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The Flip-Flop History


Flip-flops, flip flops, slip slaps, thongs (in Australia), pluggers, double pluggers,toesies, jandals or slippers are an open type of outdoor footwear, consisting of a flat sole held loosely on the foot by a Y-shaped strap, like a thin thong, that passes between the first (big) and second toes and around either side of the foot. Unlike sandals, flip-flops do not secure the ankle.

The traditional woven soled Japanese zōri had been used as beach wear in New Zealand in the 1930s. In the post war period in both New Zealand and America, versions were briefly popularized by servicemen returning from occupied Japan. The idea of making sandals from plastics did not occur for another decade.
The latest design was invented in Auckland, New Zealand by Morris Yock in the 50s and patented in 1957. However, this claim has recently been contested by the children of John Cowie. John Cowie was an England-raised businessman who started a plastics manufacturing business in Hong Kong after the war. His children claim that it was Cowie that started manufacturing a plastic version of the sandals in the late 1940s and that Yock was just a New Zealand importer. The children also say that their father claimed to have invented the name "jandal" from a shortened form of "Japanese Sandal". John Cowie and his family emigrated to New Zealand in 1959.

Despite 'jandal' being commonly used in New Zealand to describe any manufacturer's brand, the word Jandal is actually a trademark since 1957, for a long time owned by the Skellerup company. In countries other than New Zealand, jandals are known by other names. In Australia they are known as thongs. The first pair were manufactured there by Skellerup rival Dunlop in 1960.[citation needed] Thongs became popular there after being worn by the Australian Olympic swimming team at the Melbourne Olympic Games in 1956[citation needed]. In the UK and U.S. they are most commonly known as flip-flops.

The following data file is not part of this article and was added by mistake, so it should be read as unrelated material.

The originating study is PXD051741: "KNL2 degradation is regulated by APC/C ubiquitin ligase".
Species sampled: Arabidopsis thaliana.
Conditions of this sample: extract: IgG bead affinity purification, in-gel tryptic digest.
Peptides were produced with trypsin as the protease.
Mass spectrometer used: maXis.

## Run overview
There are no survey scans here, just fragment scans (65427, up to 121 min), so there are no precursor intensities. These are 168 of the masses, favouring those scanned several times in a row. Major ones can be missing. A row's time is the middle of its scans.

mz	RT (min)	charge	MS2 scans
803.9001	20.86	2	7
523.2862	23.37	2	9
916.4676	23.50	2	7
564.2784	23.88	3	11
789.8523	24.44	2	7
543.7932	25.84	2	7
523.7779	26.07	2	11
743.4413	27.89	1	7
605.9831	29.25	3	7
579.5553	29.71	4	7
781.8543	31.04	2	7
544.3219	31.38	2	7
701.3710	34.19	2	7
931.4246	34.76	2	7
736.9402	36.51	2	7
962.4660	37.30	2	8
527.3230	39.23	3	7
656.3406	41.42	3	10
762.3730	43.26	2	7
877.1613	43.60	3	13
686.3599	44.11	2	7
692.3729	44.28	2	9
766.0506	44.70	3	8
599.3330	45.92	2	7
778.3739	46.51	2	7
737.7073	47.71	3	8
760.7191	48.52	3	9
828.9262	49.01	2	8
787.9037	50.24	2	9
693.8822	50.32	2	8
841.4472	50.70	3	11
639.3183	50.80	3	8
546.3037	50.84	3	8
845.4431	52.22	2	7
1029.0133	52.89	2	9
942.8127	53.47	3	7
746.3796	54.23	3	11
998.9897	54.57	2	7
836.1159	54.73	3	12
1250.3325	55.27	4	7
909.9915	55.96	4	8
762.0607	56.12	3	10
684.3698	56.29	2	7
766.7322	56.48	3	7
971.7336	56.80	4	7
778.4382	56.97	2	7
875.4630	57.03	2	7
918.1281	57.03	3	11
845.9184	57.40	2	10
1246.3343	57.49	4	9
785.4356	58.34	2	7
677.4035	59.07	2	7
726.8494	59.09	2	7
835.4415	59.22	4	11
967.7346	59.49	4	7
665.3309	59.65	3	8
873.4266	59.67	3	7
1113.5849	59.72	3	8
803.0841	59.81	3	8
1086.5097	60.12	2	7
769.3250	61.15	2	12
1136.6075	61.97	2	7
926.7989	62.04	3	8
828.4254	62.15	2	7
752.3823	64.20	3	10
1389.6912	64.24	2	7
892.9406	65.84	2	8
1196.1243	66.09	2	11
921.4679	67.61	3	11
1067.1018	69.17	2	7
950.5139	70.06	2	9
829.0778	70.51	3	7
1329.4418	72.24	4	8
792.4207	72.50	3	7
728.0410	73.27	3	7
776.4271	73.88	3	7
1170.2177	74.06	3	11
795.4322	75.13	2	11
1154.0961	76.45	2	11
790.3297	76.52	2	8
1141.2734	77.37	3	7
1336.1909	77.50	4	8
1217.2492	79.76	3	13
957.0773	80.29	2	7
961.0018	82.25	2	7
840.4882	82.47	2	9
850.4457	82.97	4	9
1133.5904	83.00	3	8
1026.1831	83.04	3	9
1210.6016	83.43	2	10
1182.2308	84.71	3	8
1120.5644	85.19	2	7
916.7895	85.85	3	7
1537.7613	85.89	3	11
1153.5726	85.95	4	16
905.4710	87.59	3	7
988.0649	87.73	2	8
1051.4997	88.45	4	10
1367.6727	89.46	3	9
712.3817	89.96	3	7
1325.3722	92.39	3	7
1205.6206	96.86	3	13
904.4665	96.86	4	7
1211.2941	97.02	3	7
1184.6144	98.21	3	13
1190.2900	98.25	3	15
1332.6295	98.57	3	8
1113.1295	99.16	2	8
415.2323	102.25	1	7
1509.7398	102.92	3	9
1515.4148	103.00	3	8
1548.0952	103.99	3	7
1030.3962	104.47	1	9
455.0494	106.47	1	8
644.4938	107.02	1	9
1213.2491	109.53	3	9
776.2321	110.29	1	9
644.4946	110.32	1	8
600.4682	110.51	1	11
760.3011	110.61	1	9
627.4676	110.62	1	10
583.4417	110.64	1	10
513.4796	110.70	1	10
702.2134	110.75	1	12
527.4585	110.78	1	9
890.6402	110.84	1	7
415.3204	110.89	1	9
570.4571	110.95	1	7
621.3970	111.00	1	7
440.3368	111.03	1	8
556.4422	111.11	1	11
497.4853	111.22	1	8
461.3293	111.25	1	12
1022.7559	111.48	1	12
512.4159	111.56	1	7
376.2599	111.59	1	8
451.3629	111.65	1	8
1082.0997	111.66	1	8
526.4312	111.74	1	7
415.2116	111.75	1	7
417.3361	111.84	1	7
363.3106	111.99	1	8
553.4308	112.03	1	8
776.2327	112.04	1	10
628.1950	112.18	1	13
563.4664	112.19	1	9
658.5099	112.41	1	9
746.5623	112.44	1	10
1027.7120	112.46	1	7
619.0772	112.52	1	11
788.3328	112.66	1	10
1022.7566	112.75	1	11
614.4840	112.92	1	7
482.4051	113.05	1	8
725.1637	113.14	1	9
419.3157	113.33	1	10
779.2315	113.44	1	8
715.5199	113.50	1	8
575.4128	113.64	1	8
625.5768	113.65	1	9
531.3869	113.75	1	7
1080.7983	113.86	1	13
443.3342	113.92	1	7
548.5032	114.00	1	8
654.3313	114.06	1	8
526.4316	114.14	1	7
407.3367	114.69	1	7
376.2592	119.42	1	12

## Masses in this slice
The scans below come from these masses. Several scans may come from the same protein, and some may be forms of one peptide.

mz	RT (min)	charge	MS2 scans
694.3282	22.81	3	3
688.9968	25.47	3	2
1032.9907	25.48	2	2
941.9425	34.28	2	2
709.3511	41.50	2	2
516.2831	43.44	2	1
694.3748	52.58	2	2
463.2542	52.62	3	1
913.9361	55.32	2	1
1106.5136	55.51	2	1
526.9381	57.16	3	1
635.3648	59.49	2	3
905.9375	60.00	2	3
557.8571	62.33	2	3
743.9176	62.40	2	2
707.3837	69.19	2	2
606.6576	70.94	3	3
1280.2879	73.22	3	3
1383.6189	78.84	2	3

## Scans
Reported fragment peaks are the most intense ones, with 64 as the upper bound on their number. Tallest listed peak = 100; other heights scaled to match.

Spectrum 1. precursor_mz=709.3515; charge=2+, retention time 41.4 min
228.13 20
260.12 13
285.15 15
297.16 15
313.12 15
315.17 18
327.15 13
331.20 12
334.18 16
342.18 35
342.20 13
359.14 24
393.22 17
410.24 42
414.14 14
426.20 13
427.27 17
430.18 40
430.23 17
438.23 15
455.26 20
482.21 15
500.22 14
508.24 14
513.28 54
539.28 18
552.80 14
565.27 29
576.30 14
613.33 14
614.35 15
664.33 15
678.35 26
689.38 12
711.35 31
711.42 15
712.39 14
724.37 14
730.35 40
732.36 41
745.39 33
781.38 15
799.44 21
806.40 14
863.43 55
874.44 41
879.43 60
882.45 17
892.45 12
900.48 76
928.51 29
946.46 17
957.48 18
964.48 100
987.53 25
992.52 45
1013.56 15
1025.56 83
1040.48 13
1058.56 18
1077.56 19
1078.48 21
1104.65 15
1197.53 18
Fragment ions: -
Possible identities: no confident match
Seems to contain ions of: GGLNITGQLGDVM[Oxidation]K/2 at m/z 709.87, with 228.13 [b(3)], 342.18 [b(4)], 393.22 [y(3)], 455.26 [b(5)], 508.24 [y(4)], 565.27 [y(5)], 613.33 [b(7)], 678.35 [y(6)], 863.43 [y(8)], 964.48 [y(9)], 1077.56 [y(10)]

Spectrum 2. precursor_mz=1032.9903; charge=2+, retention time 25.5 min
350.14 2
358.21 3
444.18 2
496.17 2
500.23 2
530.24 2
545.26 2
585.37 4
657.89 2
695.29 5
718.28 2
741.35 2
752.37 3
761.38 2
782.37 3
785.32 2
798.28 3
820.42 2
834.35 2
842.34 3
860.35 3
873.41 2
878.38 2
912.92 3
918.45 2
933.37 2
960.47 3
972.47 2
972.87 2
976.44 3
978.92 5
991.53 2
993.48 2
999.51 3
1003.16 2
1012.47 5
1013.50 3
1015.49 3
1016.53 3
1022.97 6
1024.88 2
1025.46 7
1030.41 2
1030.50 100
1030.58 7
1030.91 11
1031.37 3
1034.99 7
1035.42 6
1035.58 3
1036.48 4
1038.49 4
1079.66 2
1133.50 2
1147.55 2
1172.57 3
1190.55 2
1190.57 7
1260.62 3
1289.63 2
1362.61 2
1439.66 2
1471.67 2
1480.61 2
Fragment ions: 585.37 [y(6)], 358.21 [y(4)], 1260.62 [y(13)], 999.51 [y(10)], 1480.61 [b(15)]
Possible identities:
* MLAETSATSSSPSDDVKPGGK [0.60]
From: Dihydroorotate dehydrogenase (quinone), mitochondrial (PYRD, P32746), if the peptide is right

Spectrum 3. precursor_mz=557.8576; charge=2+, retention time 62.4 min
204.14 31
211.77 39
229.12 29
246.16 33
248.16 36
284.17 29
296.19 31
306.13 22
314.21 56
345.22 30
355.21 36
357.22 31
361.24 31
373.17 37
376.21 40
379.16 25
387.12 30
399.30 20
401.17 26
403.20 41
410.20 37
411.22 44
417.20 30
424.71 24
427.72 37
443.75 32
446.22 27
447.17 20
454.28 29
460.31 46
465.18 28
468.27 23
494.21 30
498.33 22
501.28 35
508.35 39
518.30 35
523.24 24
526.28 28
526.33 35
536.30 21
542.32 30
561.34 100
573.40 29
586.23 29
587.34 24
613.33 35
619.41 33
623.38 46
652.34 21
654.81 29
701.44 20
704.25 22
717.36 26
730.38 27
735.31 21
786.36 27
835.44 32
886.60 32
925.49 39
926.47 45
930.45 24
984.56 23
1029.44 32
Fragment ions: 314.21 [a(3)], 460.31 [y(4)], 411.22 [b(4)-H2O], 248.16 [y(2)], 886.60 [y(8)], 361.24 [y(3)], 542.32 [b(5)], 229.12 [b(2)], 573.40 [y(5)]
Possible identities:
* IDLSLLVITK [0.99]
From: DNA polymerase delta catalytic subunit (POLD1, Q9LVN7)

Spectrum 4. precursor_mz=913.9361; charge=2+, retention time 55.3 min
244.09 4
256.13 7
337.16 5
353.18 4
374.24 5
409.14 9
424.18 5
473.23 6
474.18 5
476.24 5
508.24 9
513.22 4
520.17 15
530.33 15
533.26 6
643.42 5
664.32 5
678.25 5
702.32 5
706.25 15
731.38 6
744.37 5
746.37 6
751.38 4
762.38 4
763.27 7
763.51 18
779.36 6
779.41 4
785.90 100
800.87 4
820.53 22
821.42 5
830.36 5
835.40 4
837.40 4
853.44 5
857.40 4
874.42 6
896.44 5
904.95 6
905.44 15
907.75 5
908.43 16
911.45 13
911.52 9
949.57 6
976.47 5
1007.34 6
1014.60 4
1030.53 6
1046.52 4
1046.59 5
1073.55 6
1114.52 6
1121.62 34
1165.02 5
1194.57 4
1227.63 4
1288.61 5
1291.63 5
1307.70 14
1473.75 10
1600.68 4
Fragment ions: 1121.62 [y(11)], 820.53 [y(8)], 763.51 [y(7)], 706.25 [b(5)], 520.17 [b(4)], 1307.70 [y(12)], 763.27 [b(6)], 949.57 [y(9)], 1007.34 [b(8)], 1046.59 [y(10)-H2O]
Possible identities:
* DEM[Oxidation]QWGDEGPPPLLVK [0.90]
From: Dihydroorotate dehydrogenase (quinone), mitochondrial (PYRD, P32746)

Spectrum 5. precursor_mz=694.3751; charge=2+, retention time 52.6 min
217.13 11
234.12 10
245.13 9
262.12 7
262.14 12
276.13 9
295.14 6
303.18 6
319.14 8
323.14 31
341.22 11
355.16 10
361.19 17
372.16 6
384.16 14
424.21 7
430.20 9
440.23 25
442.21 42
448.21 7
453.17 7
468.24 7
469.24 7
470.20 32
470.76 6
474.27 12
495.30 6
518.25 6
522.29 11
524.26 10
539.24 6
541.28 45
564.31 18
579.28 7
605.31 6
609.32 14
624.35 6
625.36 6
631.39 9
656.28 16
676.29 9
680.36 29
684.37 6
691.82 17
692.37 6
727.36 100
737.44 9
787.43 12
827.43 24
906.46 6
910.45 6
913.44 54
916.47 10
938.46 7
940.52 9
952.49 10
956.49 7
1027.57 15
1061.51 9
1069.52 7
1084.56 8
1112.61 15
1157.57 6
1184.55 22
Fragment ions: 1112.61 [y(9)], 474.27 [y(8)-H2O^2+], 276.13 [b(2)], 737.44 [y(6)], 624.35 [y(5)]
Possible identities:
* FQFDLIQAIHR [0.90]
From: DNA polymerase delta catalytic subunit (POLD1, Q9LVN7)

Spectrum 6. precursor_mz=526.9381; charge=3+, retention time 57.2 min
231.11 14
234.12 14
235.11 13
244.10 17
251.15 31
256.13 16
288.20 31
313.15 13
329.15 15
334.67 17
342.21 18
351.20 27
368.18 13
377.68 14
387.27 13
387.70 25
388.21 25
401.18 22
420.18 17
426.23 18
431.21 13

Flip-flops may have been familiar in the United States in the mid-19th century. An 1861 letter to the editor of The New York Times mentioned poorly equipped troops in the Seventh Regiment Volunteers wearing "flip-flaps": "The men were not in uniform, but very poorly dressed, — in many cases with flip-flap shoes. The business-like air with which they marched rapidly through the deep mud of the Third-avenue was the more remarkable." Later the letter reads: "The men have not yet been supplied with shoes, and yet still march flip-flop. Why?" The letter does not describe the men's shoes in detail, so it is not clear whether it is referring to footwear of the flip-flop style, or perhaps to the poor state of their shoes.

A pair of "Havaianas" thongsFlip-flops now come in a variety of shoe styles other than the traditional flat sandal, such as women's heels, slides, and wedges. The shoes gained popularity as celebrities started wearing them and luxury designers started producing them.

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